Kasparov Capablanca 1-0?

Sep 21, 2009, 1:20 PM |

 I just finished reading the section on Capablanca from Kasparov's book, "My great presecessors", vol. 1. Overall the book is great and having so many important games annotated by Kasparov can only help ones chess.

 Kasparov praised Steinitz, hailed Lasker and obviously respects Pilsbury, Rubinstein and Nimzowitsch a great deal. My question is was he fair to Capablanca? I felt he never misses a chance to be a strict on Capa.

 Analysis is analysis and mistakes must be pointed out but did all players go under Kasparov's microscope under the same conditions? I think he was somewhat partial on Capa, going through the text makes the reader wonder if Capa had any fighting spirit at all.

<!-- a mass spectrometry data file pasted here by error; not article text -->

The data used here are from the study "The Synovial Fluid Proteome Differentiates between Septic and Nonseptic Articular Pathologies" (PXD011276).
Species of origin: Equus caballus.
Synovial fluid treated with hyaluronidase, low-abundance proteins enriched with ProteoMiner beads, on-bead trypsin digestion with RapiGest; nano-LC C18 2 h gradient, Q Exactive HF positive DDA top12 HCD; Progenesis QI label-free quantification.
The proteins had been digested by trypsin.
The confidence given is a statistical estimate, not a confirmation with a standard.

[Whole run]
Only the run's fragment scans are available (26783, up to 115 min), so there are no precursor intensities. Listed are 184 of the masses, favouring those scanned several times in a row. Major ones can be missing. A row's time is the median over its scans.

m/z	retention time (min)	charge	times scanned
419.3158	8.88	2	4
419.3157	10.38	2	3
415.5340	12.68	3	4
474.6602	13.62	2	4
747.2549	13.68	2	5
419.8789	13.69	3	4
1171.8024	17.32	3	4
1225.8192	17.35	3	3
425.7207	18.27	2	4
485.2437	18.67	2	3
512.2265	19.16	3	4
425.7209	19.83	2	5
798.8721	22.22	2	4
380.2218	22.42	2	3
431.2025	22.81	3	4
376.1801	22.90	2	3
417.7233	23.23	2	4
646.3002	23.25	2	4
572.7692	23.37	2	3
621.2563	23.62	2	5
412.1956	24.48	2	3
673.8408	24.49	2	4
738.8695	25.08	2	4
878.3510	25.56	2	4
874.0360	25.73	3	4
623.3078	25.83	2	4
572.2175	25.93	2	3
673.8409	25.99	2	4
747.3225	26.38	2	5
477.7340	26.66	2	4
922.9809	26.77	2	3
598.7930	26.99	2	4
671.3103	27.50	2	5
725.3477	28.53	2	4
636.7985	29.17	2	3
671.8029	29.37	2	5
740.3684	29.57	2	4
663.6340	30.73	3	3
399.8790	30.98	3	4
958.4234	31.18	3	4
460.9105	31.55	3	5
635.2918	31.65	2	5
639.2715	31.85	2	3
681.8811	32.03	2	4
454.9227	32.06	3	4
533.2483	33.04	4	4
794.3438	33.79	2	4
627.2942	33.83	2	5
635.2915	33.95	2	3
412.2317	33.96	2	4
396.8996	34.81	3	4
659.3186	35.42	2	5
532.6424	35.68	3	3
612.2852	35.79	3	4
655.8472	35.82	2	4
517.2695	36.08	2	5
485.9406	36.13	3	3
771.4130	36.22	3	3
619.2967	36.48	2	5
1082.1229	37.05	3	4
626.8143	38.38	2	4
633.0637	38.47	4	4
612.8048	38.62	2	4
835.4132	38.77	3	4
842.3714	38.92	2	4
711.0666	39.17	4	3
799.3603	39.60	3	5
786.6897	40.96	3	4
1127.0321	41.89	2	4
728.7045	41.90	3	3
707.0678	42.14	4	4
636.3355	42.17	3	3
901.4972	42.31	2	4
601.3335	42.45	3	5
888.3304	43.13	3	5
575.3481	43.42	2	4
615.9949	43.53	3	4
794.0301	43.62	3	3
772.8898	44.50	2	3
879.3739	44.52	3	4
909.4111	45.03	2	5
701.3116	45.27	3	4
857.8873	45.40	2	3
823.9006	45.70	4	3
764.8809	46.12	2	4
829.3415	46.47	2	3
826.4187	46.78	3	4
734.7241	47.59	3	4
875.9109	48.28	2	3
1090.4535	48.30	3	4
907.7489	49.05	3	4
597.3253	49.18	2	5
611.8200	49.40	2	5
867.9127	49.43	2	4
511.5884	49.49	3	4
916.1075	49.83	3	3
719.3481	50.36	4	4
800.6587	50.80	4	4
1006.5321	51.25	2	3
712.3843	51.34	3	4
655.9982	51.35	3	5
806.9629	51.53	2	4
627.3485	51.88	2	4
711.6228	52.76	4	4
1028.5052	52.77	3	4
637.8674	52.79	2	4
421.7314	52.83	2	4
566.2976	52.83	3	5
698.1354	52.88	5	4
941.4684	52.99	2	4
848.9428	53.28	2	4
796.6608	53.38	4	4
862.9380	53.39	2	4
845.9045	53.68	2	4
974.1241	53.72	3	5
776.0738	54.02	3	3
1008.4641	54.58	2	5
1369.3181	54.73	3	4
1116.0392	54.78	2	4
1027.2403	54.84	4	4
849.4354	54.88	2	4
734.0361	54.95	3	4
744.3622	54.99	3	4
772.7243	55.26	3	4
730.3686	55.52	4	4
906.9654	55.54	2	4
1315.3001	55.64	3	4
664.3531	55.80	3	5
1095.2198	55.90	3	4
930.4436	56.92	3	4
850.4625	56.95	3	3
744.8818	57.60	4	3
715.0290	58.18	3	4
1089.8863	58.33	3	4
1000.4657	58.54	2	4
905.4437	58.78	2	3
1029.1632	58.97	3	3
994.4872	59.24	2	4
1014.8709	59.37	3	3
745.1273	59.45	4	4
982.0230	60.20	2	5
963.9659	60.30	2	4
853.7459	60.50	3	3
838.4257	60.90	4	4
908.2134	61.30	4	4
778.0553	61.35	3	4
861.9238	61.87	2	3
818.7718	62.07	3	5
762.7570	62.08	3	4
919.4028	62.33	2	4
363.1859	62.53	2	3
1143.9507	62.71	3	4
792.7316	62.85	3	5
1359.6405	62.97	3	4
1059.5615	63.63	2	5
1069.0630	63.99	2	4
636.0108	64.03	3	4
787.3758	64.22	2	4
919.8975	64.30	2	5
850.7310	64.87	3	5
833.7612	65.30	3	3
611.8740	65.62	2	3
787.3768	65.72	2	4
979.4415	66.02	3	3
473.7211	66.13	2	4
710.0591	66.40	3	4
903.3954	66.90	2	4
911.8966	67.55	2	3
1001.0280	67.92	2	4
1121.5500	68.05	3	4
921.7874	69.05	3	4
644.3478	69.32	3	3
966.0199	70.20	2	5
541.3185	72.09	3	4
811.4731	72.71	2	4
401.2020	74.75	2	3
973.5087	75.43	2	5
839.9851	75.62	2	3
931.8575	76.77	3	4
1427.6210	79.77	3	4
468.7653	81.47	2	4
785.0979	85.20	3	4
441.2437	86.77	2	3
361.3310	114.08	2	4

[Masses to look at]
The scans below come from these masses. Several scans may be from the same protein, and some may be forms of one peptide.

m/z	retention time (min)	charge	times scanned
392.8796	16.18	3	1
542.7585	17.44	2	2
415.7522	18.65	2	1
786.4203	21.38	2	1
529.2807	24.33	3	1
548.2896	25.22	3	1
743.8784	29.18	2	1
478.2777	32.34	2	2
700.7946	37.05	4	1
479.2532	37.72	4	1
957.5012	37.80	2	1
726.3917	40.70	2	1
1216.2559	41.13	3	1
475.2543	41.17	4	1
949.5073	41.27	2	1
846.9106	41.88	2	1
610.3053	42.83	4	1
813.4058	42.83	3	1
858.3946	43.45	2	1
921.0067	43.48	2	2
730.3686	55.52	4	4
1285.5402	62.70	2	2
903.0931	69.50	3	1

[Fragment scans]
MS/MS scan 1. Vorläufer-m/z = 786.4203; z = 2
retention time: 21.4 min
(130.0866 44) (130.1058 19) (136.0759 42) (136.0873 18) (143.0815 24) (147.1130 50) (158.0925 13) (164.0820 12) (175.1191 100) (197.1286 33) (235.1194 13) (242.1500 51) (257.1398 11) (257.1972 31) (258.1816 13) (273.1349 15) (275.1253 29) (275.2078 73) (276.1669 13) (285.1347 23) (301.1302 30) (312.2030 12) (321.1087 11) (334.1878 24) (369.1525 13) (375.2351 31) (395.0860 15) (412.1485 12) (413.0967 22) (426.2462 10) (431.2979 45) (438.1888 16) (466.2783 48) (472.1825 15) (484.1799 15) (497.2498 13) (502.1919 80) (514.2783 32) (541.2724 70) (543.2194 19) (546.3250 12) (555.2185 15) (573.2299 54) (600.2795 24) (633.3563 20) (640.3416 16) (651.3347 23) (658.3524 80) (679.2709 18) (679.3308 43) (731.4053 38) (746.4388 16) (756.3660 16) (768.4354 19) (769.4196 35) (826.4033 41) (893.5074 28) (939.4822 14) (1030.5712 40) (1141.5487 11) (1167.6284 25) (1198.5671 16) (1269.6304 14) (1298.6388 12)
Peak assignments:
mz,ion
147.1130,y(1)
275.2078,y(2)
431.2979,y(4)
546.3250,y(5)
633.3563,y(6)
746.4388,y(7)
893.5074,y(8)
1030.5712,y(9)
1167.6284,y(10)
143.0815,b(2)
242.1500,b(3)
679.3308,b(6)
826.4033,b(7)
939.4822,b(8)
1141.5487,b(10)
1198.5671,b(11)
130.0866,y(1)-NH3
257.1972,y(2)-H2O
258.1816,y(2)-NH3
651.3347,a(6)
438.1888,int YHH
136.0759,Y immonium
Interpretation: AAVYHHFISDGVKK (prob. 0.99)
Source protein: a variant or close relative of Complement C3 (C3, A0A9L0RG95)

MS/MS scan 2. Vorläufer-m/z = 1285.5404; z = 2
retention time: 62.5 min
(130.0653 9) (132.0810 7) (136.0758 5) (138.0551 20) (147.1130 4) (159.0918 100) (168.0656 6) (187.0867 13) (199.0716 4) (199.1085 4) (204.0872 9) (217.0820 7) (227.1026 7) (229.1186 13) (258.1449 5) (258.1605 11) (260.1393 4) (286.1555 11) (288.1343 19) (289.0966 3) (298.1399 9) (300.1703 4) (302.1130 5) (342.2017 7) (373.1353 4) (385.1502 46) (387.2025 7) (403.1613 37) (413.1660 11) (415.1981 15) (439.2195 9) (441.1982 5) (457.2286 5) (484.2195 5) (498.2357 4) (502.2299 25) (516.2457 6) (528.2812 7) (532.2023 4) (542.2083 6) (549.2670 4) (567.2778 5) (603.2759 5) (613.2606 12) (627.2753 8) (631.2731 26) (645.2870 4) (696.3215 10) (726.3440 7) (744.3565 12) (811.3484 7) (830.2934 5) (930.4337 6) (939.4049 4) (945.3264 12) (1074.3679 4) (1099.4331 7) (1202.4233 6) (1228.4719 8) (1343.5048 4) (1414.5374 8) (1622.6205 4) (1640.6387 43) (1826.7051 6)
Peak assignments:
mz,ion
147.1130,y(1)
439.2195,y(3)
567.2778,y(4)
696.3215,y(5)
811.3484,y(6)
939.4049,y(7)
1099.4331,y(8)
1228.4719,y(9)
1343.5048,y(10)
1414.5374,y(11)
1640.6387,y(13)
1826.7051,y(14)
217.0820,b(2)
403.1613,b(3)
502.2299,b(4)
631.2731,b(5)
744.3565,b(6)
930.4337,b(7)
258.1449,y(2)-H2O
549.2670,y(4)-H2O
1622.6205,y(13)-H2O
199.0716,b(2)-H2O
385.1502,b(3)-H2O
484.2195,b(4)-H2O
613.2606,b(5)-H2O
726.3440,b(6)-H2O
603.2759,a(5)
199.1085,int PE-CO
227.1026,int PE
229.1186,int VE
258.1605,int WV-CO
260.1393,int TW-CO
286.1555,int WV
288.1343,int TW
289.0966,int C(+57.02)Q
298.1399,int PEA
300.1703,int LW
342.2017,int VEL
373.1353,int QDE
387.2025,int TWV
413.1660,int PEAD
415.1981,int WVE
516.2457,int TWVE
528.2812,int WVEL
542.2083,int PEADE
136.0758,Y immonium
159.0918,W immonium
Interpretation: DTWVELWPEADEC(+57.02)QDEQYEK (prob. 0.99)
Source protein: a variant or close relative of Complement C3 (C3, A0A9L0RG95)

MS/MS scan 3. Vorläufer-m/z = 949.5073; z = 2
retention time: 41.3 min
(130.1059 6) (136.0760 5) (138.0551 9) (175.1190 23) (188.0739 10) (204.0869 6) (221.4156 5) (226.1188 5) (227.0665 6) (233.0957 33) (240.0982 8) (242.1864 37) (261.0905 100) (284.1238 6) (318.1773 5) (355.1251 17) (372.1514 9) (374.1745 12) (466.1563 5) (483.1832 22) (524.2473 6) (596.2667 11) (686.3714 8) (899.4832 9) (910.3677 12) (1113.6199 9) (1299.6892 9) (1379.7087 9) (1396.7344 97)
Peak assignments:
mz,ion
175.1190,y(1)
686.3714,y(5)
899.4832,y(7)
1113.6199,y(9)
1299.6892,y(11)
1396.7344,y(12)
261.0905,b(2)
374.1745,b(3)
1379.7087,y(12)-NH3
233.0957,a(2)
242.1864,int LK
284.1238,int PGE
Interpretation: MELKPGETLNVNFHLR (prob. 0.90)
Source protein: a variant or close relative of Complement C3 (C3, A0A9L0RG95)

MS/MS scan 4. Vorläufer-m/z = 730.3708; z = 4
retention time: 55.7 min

I hope the following World Champions are judged on a fair basis, as it doesn't feel right to be so harsh on a person especially if that person is gone and cannot defend himself. Can a World Champion with such a tournament record be "lazy" ? This sort of criticism, imho, is fit for club players not for some of the best players that ever lived. Yes in that time they could have well been less prepared, this happened in swimming, professional boxing, 100m sprint as well. Should we blame all recordmen of that time for living in the 20s?

 After all if "lazy" was a generally accepted label for Capa, why did Botvinnik teach his pupils to "play like Capablanca"?